Originally published on June 8, 2020. Updated with more events.
Throughout June, communities in Eastern Kentucky have been coming together to stand in solidarity with people of color who have faced police brutality and systemic oppression for centuries.
We have counted more than 20 marches, protests, anti-racism events, or vigils so far, in Ashland, Barbourville, Berea, Corbin, Grayson, Harlan, Hazard, Irvine, London, Manchester, Middlesboro, Morehead, Mount Sterling, Mount Vernon, Paintsville, Pikeville, Prestonsburg, Richmond, Whitesburg, Winchester, and Somerset.
There have been times throughout each of our town’s histories when too many good people were made to feel unwelcome, when too many good people were silent, when controversy was not confronted, but swept under the rug. But in recent weeks those histories have shifted in a big way.
Kentuckians have joined ranks with hundreds of thousands across the nation, rallying for justice after the killings of George Floyd, and our own, Breonna Taylor, from Louisville. Hundreds of people came together in each of these small towns to show the world that they will no longer be silent in the fight for justice. They stood up for people whose power has been denied, whose rights have been violated, whose very lives have been taken by those who are supposed to protect them. All over the world, millions of protestors are calling for change, for police to not be warriors on patrol, but peaceful public servants and partners in their communities. Families, organizations and entire communities have started having uncomfortable conversations about racism, white privilege and white supremacy, as well as police and prison reform.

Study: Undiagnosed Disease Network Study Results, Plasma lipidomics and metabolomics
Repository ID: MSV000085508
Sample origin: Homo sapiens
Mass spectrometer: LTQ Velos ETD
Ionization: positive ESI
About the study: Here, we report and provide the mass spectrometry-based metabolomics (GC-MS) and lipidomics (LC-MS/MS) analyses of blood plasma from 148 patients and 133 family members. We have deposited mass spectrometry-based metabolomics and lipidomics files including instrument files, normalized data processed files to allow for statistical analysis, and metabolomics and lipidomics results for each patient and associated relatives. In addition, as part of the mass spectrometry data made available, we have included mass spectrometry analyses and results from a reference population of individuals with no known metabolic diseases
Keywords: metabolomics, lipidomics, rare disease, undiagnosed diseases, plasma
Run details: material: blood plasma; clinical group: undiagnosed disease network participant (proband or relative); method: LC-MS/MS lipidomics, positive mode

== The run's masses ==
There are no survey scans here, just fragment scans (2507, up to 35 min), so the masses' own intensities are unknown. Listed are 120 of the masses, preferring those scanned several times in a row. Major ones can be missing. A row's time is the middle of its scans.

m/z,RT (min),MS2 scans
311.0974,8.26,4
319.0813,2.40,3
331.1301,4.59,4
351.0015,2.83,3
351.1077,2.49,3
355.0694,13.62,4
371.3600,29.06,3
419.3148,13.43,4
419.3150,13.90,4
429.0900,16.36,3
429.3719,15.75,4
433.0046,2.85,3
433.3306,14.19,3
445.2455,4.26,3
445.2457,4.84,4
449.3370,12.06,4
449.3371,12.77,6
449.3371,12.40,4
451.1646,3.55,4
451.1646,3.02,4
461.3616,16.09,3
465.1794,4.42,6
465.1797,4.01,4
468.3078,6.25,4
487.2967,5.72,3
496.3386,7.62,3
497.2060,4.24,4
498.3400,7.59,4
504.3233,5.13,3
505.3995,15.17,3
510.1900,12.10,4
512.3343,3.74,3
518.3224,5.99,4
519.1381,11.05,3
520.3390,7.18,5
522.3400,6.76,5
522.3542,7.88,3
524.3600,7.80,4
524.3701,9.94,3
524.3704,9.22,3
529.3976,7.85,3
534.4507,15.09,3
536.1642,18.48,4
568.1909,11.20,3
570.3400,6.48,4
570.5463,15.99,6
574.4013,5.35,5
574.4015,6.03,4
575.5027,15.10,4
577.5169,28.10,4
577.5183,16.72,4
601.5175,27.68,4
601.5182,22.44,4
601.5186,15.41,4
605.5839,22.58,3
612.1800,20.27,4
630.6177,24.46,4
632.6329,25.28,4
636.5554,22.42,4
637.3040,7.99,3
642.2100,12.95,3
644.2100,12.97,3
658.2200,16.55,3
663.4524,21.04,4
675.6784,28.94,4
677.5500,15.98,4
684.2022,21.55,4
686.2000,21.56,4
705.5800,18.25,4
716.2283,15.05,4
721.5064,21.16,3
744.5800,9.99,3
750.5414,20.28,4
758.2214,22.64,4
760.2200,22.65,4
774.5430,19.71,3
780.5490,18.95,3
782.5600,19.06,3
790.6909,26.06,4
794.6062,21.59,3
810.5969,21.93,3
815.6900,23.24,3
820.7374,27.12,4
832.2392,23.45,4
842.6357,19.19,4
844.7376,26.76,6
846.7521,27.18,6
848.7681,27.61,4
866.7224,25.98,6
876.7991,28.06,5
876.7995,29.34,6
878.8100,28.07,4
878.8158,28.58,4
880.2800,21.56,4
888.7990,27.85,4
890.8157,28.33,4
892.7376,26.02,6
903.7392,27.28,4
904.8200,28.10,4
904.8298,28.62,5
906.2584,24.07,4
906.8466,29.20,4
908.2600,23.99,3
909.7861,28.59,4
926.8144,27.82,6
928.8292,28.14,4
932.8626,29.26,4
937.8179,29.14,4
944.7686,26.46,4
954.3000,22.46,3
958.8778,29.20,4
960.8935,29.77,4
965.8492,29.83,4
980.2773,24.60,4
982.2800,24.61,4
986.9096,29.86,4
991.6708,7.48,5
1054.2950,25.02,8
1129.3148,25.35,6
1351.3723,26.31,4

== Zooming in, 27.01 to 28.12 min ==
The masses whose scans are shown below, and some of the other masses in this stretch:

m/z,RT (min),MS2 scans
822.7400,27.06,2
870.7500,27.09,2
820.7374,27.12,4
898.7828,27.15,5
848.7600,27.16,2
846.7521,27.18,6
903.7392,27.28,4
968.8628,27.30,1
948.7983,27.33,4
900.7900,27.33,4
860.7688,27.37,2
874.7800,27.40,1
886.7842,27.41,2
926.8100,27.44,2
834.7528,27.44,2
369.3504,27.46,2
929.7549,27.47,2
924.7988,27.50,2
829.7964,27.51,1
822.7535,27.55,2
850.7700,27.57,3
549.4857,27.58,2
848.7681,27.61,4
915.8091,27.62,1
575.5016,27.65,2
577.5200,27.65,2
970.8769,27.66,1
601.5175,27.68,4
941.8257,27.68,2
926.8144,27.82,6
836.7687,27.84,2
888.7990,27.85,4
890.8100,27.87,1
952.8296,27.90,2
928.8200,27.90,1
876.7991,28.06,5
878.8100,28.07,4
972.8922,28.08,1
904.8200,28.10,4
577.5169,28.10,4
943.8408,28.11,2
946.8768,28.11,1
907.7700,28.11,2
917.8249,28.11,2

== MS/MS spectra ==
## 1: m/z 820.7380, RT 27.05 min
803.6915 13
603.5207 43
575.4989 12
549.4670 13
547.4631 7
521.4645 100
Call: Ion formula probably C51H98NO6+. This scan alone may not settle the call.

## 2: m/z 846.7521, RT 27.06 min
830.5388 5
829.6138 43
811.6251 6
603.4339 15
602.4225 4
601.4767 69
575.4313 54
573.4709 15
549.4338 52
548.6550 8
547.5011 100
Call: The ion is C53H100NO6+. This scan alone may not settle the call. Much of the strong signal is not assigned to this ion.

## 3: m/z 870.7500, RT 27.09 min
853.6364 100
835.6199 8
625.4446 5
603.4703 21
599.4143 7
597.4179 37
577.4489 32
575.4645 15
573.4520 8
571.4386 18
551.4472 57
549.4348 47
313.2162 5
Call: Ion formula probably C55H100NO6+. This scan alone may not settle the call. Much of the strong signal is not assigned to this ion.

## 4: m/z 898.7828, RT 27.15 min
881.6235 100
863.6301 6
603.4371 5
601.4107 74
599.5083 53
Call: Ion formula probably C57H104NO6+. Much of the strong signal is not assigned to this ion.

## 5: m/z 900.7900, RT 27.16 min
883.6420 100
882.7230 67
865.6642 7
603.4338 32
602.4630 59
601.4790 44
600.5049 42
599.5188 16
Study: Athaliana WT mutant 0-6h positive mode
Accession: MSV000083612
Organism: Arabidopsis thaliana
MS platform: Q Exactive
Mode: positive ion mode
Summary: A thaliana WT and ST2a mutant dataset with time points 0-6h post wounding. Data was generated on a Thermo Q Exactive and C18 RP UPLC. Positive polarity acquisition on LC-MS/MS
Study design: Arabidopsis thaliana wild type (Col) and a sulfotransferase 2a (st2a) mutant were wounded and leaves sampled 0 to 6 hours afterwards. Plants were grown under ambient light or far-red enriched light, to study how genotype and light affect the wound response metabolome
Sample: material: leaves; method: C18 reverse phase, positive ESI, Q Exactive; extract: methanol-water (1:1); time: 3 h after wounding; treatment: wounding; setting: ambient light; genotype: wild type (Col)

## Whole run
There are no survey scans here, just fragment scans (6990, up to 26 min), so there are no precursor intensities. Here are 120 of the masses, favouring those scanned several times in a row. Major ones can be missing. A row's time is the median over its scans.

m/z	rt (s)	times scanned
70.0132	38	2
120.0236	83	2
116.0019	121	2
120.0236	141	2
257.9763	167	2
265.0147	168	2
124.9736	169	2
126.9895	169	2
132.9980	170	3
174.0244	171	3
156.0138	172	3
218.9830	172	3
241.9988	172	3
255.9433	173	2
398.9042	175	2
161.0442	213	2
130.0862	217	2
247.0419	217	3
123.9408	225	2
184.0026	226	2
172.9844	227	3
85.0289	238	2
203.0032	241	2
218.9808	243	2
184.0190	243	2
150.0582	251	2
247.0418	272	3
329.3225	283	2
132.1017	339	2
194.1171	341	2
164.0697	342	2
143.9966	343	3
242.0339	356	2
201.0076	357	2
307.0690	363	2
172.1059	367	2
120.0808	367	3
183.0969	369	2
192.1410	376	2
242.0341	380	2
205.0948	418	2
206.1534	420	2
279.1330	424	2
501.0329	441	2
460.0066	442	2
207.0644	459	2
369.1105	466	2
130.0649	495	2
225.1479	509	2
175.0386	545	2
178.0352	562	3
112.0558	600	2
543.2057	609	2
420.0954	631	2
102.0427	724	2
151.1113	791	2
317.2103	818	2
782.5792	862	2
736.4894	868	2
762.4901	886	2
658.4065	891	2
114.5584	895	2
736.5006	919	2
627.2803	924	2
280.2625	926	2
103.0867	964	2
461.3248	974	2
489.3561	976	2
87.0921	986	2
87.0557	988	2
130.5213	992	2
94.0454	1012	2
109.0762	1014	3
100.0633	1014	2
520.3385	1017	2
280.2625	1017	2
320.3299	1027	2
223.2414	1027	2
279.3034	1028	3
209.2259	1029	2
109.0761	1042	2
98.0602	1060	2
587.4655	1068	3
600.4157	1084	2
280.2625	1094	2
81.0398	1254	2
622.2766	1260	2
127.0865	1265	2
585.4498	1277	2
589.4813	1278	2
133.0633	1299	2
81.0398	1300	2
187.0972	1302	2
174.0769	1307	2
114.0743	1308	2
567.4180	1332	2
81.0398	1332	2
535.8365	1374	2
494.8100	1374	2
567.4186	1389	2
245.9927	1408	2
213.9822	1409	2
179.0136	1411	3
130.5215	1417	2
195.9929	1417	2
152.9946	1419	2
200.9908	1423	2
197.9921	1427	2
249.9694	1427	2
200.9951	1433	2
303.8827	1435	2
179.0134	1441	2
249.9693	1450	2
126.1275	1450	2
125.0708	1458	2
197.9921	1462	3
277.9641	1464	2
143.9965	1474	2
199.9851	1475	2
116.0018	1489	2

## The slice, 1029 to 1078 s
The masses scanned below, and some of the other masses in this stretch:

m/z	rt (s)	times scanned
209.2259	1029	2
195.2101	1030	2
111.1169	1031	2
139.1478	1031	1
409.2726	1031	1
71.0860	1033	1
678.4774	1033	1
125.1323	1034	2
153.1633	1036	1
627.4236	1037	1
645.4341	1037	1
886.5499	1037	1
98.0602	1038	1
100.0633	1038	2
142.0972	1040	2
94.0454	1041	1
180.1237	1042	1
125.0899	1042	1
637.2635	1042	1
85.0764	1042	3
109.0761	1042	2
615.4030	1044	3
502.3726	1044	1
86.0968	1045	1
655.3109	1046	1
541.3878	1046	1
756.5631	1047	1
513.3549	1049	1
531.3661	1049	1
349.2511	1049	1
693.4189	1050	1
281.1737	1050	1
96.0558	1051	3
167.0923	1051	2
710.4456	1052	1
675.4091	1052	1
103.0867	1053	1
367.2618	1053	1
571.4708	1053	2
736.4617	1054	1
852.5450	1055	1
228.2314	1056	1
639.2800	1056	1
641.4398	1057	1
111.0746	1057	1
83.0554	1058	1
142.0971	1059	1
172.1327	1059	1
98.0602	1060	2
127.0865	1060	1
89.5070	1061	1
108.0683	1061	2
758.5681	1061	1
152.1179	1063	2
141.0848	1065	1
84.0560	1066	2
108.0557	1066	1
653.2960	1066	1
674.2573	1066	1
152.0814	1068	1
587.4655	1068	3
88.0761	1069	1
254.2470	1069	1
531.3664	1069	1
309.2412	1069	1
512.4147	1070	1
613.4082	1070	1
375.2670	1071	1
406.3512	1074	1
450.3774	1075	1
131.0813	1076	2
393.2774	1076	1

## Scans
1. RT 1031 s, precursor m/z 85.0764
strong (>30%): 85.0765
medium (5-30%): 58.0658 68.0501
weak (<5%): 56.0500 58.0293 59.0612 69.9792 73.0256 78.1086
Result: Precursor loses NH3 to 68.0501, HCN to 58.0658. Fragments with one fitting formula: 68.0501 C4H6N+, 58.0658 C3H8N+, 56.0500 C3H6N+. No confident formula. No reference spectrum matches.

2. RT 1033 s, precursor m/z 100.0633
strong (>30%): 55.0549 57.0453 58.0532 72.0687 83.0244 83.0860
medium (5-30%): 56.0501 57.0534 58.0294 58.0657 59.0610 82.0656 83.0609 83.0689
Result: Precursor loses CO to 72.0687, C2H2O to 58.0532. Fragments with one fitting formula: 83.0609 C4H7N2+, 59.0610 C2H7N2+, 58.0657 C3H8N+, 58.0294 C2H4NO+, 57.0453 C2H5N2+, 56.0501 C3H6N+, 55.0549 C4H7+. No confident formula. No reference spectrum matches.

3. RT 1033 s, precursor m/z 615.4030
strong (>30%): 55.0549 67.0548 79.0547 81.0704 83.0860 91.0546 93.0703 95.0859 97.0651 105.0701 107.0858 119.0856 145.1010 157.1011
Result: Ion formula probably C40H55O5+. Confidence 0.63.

On May 31, Rockcastle Arts held an anti-racism arts workshop for children in Rockcastle County. Organizers in Somerset are holding a “charrette”, or a focused discussion that centers around solutions, to begin to address racism in their community on June 19. The event will be held as a way to honor the Juneteenth holiday (also known as Freedom Day, Jubilee Day, and Cel-Liberation Day) which celebrates June 19, 1865, the day the Emancipation Proclamation— issued on January 1, 1863— was read to the last enslaved African-Americans in Texas. People in Ashland had planned two separate events, but decided to cancel one in favor of joining together to unite forces and hold a more inclusive event on June 21.
As an organization that has been working in Eastern Kentucky for more than four decades, the past few weeks have been both difficult and inspiring for us at the Mountain Association. In early June, we issued a full statement in support of Black lives and this movement, saying that while we want to build a better future in Eastern Kentucky, together, “we cannot work together, live together, or thrive together, if we do not lay a foundation of justice first.” The old economy in our area was one built on exploitation of resources and labor. While the dominant coal industry provided jobs, sent kids to college and helped lift many families out of poverty, the lion’s share of the profits benefited wealthy absentee mine owners and corporate interests. As we reinvest in our communities and our small businesses, we need to address all the ways that people have been marginalized, including race, age, gender and gender identity, LGBT+ identity, ethnicity and socio-economic status.
We stand with this movement and we invite you to share your stories with us as we all do our part to change the world. Please reach out to us at firstname.lastname@example.org.
About our commitment to equity and justice: Over the last year at the Mountain Association, we have renewed and deepened our commitment to being more equitable and just in our work. One key way we are doing this is through changing the way we communicate. It has also not escaped our notice that our name is too easily associated with a primary tool of police violence: mace. This summer, we will be reintroducing ourselves with a new name, lifting up our new commitments and overhauling our communications to be more welcoming and accessible. To stay updated and to hear more stories from Eastern Kentucky, please subscribe to our monthly enews or follow us on social media.